By Mohammad Zulhafiy Zol Bahari, Research Analyst, Institut Masa Depan Malaysia.
A rough estimation predicts that this year, approximately 1.2 million tourists from China will be heading towards Malaysia, bringing with them RM3.6 billion in tourism revenue.
As we enter the fourth year of grappling with Covid-19 infections, with many countries transitioning to endemicity, China is among the latest to remove its Covid-19 restrictions: on Dec 7 last year, its policymakers abruptly eased the “zero-Covid” policy, also known as the draconian lockdown measures.
The new XXB Omicron variants have spread rapidly among local communities in China, creating more alarm over the global health emergency. After lifting many restrictions, China is ready to reopen its border but the number of new cases there has skyrocketed, reaching an estimated 248 million people or 18% of the country’s population.
Tourism Malaysia reports that some 3.15 million Chinese visitors visited Malaysia in 2019, making China the third-largest source market for international arrivals. According to the Department of Statistics Malaysia, the tourism sector contributed to 15.9% of Malaysia’s GDP in 2019. However, the question remains as to whether it is timely for the emerging economic superpower to reopen its border.
Although economists strongly welcome the border reopening, which will allow China, the world’s second-largest economy, to regain normalcy in the expanding economic sector, concerns are that the influx of Chinese tourists into Malaysia could pose a threat to public health as new Omicron forms of Covid-19 could be easily transmitted.
The move may be good for investment and economic growth for Malaysia but must be balanced with public health and safety. Prime Minister Anwar Ibrahim announced in a news conference after a Cabinet meeting on Jan 4 that it was not essential to disclose pre-departure or on-arrival Covid-19 test requirements for Chinese travellers or other overseas arrivals, despite overwhelming calls and cries for a temporary ban on Chinese tourist arrivals to Malaysia.
How can we be prepared for the influx of Chinese tourists, especially given the reports of surging Covid-19 cases in China? Many countries, including Australia, the US, European nations and Japan, have tightened their travel regulations for Chinese tourists. Australia, for instance, requires travellers from China to present negative Covid tests as a simple prerequisite for entry purposes.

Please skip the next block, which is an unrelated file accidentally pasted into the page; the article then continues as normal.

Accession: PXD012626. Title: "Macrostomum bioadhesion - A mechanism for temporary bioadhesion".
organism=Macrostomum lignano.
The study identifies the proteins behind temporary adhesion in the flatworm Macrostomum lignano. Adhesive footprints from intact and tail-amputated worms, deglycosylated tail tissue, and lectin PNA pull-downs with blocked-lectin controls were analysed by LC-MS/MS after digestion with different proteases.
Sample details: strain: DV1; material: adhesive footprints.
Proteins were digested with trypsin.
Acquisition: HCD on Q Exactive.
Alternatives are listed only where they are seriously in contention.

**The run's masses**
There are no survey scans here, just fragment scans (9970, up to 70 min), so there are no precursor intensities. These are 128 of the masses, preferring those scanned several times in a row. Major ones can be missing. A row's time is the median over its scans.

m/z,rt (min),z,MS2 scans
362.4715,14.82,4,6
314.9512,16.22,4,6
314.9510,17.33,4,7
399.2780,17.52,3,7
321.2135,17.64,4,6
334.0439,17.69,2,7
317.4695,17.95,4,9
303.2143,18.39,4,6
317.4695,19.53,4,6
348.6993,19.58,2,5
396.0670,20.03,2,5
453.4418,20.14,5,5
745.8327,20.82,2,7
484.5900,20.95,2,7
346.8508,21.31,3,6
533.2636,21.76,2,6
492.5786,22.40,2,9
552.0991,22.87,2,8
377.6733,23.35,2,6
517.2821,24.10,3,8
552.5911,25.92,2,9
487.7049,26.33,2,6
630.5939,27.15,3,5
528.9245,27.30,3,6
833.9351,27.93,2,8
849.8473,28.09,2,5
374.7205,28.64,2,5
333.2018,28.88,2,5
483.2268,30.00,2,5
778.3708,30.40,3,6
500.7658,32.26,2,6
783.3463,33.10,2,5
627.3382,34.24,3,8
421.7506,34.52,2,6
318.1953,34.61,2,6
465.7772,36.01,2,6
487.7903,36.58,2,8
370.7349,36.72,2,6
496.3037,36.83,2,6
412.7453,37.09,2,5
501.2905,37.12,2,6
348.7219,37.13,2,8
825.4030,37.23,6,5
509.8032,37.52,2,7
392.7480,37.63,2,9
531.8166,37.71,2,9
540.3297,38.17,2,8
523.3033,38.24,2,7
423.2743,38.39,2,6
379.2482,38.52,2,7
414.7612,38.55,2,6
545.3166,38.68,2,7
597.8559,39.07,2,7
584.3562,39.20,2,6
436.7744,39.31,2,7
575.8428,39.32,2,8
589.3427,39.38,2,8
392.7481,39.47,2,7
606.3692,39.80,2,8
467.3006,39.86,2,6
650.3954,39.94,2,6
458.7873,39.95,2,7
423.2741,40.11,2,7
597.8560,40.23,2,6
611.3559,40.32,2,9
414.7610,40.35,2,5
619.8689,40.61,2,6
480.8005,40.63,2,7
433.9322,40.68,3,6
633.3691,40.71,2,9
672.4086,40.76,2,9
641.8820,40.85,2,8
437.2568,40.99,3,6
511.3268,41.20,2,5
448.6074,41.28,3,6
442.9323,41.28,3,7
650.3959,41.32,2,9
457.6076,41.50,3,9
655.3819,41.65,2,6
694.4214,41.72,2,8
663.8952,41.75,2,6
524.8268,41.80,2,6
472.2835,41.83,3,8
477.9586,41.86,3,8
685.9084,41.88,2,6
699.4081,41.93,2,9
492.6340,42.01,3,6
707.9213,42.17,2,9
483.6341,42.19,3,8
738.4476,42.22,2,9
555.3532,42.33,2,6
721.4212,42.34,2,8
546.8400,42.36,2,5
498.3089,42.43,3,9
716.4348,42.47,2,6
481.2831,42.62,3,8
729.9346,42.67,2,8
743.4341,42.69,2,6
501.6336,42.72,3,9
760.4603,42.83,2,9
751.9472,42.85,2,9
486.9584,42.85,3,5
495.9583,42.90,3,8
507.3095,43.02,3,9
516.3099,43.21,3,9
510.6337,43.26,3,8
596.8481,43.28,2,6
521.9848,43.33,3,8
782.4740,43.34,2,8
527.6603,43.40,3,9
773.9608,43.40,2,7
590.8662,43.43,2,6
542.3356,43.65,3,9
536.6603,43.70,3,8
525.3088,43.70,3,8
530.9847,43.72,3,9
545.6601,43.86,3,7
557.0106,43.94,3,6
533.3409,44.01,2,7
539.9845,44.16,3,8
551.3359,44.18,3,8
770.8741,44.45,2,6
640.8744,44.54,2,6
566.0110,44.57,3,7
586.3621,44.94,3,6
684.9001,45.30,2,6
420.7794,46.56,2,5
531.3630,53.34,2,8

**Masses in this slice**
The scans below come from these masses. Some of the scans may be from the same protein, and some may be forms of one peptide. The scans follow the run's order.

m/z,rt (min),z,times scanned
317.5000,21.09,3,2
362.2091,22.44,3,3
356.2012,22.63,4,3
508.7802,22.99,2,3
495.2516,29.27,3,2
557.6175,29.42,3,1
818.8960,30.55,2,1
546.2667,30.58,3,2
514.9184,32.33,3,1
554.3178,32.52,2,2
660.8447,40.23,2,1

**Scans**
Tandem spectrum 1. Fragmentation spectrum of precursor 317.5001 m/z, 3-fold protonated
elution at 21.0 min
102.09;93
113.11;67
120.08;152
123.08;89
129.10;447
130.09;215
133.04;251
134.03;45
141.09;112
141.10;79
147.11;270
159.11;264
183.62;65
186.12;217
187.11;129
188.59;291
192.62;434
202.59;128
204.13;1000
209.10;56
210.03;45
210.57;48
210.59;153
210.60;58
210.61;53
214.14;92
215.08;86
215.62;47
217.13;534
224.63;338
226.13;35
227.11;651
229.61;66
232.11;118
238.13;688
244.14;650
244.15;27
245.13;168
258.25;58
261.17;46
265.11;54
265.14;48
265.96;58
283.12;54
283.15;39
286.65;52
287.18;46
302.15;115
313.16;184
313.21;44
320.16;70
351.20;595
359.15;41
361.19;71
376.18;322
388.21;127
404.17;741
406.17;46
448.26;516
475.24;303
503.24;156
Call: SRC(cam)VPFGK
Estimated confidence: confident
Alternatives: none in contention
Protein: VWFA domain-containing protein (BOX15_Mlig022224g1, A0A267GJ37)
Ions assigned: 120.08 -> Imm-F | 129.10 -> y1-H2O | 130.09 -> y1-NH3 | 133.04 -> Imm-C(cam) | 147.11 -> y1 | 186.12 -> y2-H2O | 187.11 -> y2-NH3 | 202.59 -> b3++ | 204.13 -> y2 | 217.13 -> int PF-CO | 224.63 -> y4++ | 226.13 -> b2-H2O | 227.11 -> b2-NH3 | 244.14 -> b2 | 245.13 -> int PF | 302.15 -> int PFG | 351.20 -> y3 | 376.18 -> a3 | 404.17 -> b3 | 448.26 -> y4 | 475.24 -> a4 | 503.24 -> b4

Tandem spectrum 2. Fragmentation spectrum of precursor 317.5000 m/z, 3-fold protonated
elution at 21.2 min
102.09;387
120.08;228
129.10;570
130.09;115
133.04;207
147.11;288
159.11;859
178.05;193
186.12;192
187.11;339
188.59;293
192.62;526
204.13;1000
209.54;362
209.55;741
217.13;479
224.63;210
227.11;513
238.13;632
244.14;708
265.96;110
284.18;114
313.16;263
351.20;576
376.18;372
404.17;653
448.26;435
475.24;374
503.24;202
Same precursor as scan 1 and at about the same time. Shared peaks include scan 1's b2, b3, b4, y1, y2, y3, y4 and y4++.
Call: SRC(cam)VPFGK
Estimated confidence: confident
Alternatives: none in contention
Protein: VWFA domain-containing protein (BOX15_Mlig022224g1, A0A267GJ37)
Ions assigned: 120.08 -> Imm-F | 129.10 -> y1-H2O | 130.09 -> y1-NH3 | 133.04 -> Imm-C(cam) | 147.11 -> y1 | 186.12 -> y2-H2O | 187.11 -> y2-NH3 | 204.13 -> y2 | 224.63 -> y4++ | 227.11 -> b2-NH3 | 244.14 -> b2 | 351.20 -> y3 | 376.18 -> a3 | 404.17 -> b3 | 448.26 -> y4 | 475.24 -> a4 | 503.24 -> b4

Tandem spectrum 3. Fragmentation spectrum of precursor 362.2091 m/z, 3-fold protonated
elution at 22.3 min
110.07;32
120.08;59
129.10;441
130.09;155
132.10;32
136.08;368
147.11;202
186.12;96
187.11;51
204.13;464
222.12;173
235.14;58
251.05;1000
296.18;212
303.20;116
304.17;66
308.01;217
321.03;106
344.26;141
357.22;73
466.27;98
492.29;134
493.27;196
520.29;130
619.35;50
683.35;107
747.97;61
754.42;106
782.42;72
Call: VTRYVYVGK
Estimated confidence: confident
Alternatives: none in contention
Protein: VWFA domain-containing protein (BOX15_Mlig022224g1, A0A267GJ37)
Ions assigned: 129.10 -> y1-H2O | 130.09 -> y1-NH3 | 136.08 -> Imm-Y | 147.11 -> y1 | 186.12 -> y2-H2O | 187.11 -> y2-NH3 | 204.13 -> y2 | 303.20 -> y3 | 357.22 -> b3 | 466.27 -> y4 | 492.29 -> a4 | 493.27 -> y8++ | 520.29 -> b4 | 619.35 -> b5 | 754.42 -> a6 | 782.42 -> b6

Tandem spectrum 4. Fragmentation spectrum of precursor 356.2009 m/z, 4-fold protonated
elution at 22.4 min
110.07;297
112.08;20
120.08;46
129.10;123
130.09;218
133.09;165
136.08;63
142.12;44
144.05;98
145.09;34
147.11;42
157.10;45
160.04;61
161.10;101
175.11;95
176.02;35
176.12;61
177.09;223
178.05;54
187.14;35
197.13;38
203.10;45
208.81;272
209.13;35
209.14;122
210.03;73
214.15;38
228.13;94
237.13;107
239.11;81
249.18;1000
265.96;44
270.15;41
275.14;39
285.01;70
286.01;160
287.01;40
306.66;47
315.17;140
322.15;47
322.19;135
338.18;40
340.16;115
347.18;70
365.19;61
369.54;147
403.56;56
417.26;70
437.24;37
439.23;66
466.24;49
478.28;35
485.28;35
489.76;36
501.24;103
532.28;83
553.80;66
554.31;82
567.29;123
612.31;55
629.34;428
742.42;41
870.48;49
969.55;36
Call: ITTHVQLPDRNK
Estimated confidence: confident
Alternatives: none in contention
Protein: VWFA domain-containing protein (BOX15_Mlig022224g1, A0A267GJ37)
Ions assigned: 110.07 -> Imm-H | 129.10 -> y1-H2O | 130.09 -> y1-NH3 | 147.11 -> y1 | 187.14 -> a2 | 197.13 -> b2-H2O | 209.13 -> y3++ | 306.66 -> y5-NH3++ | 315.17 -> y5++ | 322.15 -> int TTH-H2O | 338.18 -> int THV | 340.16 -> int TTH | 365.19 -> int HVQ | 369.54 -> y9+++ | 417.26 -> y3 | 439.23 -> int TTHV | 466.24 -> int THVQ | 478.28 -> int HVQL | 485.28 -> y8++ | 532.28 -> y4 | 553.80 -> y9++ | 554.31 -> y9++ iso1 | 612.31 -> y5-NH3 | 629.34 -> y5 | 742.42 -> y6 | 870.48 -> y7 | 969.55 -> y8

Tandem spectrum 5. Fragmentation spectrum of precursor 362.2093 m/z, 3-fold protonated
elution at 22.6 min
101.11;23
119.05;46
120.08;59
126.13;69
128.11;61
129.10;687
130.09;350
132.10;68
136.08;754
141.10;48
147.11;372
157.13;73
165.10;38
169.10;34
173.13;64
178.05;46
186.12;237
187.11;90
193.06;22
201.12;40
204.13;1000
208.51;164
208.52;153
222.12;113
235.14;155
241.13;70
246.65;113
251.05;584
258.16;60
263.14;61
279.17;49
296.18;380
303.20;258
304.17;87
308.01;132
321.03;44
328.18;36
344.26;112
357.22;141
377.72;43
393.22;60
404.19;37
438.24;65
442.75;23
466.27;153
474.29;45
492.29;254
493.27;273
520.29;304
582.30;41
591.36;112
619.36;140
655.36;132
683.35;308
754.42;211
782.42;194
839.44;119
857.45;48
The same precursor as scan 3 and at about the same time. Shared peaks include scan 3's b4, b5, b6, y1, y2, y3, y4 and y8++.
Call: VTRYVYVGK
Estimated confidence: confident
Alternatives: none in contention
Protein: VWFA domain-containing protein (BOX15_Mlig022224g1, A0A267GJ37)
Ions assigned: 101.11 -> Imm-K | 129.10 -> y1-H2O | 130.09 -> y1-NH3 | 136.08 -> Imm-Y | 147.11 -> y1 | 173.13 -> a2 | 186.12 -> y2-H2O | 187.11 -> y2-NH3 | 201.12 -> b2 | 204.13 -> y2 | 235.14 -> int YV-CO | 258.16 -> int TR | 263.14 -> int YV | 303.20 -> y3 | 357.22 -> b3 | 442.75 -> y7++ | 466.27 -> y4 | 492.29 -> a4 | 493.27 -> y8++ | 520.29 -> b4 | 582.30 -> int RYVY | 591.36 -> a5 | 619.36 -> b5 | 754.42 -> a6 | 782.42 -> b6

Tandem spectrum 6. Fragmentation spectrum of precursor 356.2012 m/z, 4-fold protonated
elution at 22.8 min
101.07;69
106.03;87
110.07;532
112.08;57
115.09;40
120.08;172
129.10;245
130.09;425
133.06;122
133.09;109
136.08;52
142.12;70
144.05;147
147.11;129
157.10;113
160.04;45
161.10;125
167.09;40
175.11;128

This is consistent with the World Health Organization’s concern about the lack of data from Chinese authorities on the Covid-19 pandemic, including virus genome sequencing data, despite anecdotal claims of overcrowded hospitals and crematoriums in China.
Malaysia must emulate similar moves. The government must implement robust healthcare strategies to prevent the spread of infections by Chinese tourists.
The first approach it must embark on is the prevention of variant transmission. The health ministry and all other relevant agencies or departments must go all out in an earnest drive to get members of the public booster jabs.
Malaysia once achieved herd immunity, with nearly all of the adult population vaccinated with two doses in 2021. However, according to recent health ministry data, only 2% of Malaysians have received at least a second booster dose, demonstrating Malaysians’ poor perception of booster immunisation.
Health experts also recommend that mask use be prioritised, particularly in crowded places like schools, businesses and public transports and transits even if it is not required in such places. One good approach is to provide a tool kit for Covid-19 prevention, i.e. free testing kits to the public.
Malaysia should learn from the European Union’s progress by implementing participatory governance in the health system which incorporates the engagement of medical specialists and citizens in order to explore important techniques in establishing resilient healthcare systems.
To reduce the virus’ impact on Malaysia’s health resiliency, better crisis and healthcare emergency preparedness must be put into place. In cases of healthcare burdens, such as overcrowded public hospitals or medical supply shortages, the relevant agencies must ensure sufficient financial resources for the detection, control and prevention of Covid-19 transmission and to protect medical professionals, healthcare workers and vulnerable groups.
All parties must work together to mitigate the territorial effects of this health crisis. The multi-level coordination between ministries and the relevant authorities needs to be reactivated and reoriented to minimise the risk of fragmented or disjointed crisis responses.
We must be able to draw some lessons in the implementation of recovery strategies to avoid the mistakes made in the past. We must ensure maximum readiness to contain its spread.